One complaint I've heard about having your own reusable water bottle is that you have to take it with you everywhere, whereas disposables can be tossed when you're done with them. I get it, but here's a simple way I overcome this issue: I have one at work and several for home, and I rotate them only periodically. Usually I make a protein shake for breakfast, so I drink that on the way to work. I rinse it out at work, and then pour a little filtered water in it and stick in the freezer. During my workday, I use my "work" water bottle to refill and drink from. At the end of the day, I grab my other water bottle out of the freezer and fill it the rest of the way up with filtered water - now I have cold water for the trip home or for dance practice or for the gym. A funny beneficial consequence of this practice is that, because I use those little shaker balls to mix up my protein shake, I keep them in there when I freeze the water, and the metal of the shaker balls keeps the ice cold much longer.
Thermostats, Settings and Airflow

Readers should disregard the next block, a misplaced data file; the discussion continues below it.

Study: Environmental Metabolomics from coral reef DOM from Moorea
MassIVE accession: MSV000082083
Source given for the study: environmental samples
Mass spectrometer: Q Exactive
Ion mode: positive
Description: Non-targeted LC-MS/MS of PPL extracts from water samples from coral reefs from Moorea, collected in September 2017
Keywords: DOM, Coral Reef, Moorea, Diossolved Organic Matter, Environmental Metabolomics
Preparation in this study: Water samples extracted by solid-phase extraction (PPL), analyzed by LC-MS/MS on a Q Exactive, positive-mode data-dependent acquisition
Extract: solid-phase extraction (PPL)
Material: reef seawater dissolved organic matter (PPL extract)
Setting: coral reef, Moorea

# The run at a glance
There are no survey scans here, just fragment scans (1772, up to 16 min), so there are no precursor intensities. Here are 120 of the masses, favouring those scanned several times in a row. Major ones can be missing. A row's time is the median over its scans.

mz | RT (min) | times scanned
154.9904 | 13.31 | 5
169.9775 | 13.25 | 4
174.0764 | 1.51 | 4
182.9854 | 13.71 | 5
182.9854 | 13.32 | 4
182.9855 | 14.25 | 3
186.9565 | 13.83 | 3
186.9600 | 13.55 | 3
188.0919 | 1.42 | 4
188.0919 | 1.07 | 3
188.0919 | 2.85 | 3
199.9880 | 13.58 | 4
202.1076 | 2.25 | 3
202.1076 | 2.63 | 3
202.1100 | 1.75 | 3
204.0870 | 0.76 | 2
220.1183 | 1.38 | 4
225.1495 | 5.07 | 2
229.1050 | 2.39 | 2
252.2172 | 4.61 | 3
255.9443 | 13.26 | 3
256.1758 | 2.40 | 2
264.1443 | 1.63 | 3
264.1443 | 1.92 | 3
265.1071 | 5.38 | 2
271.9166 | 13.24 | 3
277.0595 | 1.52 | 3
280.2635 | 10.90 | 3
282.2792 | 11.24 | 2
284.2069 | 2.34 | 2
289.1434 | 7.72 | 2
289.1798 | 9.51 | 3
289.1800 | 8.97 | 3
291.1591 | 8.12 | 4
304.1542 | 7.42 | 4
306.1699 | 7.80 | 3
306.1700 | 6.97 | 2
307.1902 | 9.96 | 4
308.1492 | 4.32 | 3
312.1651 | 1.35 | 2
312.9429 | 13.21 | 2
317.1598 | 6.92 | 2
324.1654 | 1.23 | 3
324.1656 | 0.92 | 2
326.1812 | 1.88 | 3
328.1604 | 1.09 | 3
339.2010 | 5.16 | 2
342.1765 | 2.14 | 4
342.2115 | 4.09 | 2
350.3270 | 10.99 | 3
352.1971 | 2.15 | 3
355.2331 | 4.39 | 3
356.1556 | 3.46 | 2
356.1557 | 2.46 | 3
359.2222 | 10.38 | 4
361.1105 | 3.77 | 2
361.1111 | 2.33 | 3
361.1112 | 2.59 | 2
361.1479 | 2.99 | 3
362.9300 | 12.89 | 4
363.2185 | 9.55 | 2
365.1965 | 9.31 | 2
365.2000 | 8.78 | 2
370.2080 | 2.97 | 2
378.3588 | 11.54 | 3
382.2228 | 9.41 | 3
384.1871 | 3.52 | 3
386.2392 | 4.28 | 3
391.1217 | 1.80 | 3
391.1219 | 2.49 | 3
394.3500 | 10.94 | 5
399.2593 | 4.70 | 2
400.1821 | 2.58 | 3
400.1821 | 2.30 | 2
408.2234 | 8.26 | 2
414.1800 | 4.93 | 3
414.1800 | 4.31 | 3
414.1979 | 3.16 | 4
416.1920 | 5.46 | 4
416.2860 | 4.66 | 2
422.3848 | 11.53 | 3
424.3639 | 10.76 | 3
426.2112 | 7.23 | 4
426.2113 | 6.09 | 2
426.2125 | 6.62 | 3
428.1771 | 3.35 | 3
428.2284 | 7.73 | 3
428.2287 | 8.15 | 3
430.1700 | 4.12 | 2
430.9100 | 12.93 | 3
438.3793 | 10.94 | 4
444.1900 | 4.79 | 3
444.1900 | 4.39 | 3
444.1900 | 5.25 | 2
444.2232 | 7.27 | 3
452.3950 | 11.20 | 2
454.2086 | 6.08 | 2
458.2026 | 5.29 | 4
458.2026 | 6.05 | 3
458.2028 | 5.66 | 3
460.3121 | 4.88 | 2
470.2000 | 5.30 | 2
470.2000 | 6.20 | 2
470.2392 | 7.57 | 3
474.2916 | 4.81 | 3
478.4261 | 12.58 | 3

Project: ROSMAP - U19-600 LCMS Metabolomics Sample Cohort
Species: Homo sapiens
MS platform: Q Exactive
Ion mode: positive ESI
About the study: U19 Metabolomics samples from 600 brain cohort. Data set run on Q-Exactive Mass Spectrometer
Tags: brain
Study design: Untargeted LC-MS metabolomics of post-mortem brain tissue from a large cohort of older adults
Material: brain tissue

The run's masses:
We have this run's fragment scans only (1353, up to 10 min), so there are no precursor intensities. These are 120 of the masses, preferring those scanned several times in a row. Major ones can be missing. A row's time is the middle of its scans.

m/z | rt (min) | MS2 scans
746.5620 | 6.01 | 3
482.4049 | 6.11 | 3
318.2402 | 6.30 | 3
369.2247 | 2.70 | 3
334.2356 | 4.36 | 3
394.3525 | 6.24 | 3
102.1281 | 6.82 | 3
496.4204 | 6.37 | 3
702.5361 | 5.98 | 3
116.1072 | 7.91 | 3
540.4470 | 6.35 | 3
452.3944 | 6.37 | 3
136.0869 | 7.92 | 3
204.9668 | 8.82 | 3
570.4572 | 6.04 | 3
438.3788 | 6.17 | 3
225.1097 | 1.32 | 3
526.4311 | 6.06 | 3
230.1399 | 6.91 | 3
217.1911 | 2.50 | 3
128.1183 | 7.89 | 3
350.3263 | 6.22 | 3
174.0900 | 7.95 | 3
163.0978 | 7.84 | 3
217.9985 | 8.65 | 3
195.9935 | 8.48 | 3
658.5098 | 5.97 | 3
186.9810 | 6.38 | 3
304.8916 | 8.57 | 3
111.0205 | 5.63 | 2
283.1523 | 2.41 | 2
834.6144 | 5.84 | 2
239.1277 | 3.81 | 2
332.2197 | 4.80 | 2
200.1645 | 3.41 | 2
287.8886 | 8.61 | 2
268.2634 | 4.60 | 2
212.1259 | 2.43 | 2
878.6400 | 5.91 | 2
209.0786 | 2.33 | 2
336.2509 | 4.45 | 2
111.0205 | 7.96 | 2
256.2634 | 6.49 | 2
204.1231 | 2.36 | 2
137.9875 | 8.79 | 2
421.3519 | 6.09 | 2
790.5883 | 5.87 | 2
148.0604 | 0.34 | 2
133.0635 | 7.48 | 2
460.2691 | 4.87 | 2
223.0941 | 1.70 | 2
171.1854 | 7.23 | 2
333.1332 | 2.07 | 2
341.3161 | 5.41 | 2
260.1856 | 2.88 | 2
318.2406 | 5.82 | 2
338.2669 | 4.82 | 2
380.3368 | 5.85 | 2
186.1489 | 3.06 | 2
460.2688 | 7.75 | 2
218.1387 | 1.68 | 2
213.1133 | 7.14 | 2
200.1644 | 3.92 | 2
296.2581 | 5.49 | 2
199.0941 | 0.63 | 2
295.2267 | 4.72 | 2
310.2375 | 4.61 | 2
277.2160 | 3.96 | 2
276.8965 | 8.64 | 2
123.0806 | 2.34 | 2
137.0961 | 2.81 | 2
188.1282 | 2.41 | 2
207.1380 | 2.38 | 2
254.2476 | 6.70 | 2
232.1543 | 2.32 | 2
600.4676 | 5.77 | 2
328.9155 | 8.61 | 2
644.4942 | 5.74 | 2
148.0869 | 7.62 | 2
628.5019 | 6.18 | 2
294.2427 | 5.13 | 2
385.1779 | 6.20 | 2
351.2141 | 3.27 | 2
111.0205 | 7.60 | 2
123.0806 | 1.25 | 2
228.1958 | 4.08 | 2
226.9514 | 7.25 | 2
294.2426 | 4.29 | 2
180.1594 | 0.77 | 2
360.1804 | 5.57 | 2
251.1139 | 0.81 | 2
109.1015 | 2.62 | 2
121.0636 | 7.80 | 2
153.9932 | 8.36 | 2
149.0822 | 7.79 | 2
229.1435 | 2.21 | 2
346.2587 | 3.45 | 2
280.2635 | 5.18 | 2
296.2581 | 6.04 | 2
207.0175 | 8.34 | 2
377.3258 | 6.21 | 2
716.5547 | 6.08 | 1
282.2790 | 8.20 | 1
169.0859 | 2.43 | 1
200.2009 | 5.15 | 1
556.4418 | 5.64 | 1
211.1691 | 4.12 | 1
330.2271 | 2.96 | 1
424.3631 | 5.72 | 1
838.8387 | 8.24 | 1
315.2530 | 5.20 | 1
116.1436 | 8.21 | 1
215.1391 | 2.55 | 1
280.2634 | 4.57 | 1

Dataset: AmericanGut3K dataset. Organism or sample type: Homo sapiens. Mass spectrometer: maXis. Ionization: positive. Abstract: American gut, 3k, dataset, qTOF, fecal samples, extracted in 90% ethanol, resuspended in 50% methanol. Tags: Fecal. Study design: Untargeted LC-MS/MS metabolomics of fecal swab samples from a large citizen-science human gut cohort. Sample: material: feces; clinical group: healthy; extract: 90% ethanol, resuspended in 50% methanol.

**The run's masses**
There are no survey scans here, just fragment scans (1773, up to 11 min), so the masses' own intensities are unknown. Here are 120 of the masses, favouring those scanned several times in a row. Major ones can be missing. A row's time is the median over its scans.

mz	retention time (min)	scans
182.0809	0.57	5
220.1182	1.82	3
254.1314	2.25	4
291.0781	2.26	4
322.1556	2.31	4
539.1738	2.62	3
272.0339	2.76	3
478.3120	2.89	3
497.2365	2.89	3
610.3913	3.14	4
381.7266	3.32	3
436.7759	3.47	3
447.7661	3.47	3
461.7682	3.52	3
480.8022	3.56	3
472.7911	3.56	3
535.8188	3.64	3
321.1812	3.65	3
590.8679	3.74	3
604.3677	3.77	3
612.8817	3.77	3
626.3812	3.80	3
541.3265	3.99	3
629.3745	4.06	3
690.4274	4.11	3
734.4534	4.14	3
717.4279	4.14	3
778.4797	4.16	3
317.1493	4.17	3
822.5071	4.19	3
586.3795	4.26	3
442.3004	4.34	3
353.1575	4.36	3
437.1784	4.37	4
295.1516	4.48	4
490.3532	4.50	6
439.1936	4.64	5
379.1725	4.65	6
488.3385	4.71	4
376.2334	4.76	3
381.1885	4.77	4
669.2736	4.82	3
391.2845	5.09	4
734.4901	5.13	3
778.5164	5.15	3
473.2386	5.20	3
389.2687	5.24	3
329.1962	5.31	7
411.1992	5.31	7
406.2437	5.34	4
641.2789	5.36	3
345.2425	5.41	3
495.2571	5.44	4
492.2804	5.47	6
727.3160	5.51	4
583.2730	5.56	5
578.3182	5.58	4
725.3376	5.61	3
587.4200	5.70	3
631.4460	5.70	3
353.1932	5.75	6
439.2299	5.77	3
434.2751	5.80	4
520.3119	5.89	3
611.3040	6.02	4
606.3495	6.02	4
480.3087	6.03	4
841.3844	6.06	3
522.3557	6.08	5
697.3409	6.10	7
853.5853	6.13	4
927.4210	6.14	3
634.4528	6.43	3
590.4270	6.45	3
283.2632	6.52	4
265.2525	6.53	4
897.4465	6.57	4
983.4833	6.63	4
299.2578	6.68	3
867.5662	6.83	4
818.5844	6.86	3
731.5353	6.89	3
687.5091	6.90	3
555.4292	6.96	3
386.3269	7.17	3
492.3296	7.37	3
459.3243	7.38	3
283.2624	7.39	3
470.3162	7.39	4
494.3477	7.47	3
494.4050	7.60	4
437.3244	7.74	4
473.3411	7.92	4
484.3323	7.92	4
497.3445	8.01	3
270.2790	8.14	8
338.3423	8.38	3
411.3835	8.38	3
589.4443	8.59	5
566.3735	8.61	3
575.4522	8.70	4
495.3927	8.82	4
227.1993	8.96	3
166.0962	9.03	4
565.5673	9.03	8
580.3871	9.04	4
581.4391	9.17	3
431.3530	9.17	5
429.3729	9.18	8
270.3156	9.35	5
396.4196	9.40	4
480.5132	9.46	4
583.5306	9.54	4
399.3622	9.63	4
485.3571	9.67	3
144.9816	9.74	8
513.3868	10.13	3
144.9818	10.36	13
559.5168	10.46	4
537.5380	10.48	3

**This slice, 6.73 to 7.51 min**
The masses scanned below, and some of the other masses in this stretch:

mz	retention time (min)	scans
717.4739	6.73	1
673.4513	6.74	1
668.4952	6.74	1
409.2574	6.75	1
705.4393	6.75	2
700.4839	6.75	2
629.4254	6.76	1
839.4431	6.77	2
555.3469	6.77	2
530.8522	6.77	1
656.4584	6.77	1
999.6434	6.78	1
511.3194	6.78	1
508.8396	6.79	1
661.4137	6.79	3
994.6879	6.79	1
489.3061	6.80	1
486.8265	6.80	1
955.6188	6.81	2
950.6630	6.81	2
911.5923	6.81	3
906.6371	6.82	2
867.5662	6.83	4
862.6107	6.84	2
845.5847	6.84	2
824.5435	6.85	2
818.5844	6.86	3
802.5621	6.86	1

Today's technology is amazing, and one great example of this is how far thermostats have come. If you still have an old school static thermostat that you have to remember to change before leaving the house, this may be the easiest sustainable move to save you the biggest amount of money. There are some very cool thermostats on the market now. After some research, I elected to go with the ecobee thermostat for three main reasons: (1) It is programmable; (2) It connects via wifi to my phone and computer; and (3) I didn't want a "learning" thermostat because my schedule varies so much. The Nest may be one of the most popular smart thermostats, but its based on this learning concept which is supposed to make it easier to program, but for someone who has such a varied schedule, I assumed that it would always be confused and probably not help in my quest for reducing the electric bill. I am sure it is a great product for people whose lives are a little more regular. Ecobee was also relatively inexpensive for the app-enabled connectivity, so that was an additional plus for me. I figured that it paid for itself within a few months in which I was living alone and wasn't home most of the time. I basically set it to assume I was away until later at night, after peak hours were over, so that the temperature in house was warmer than comfortable in the summer and cooler than comfortable in the winter (I limited how hot or cold it could get because I still have a dog to worry about at home; if I didn't have a pet I may have gone to even more extremes while I was away). Then, if I was headed home prior to when it would kick on, I would simply use my phone to adjust the temperature to a more comfortable one, so that by the time I got home, it was already heating or cooling to my liking. Having roommates complicates this a bit, but I still think its worth it because we are all usually away during the day, so the program kicks in even if we forget to adjust the thermostat, and allows the house to get warm or cool down based on the outside temperature until someone comes home and adjusts it again. The device also comes in handy when we go on vacations, because even if I forget to set it to vacation mode prior to leaving, I can jump on the app and adjust it remotely. I can also see what my roommate has it adjusted to while away, and sneakily adjust it up or down a bit if I think the temperature is excessive. Lastly, I cannot tell you how many times I've adjusted the thermostat from my phone even at home; it allows me to be a little bit lazier, but this also means I'm better able to manage my usage based on my current needs with great ease, even if I'm being lazy. Technology, man!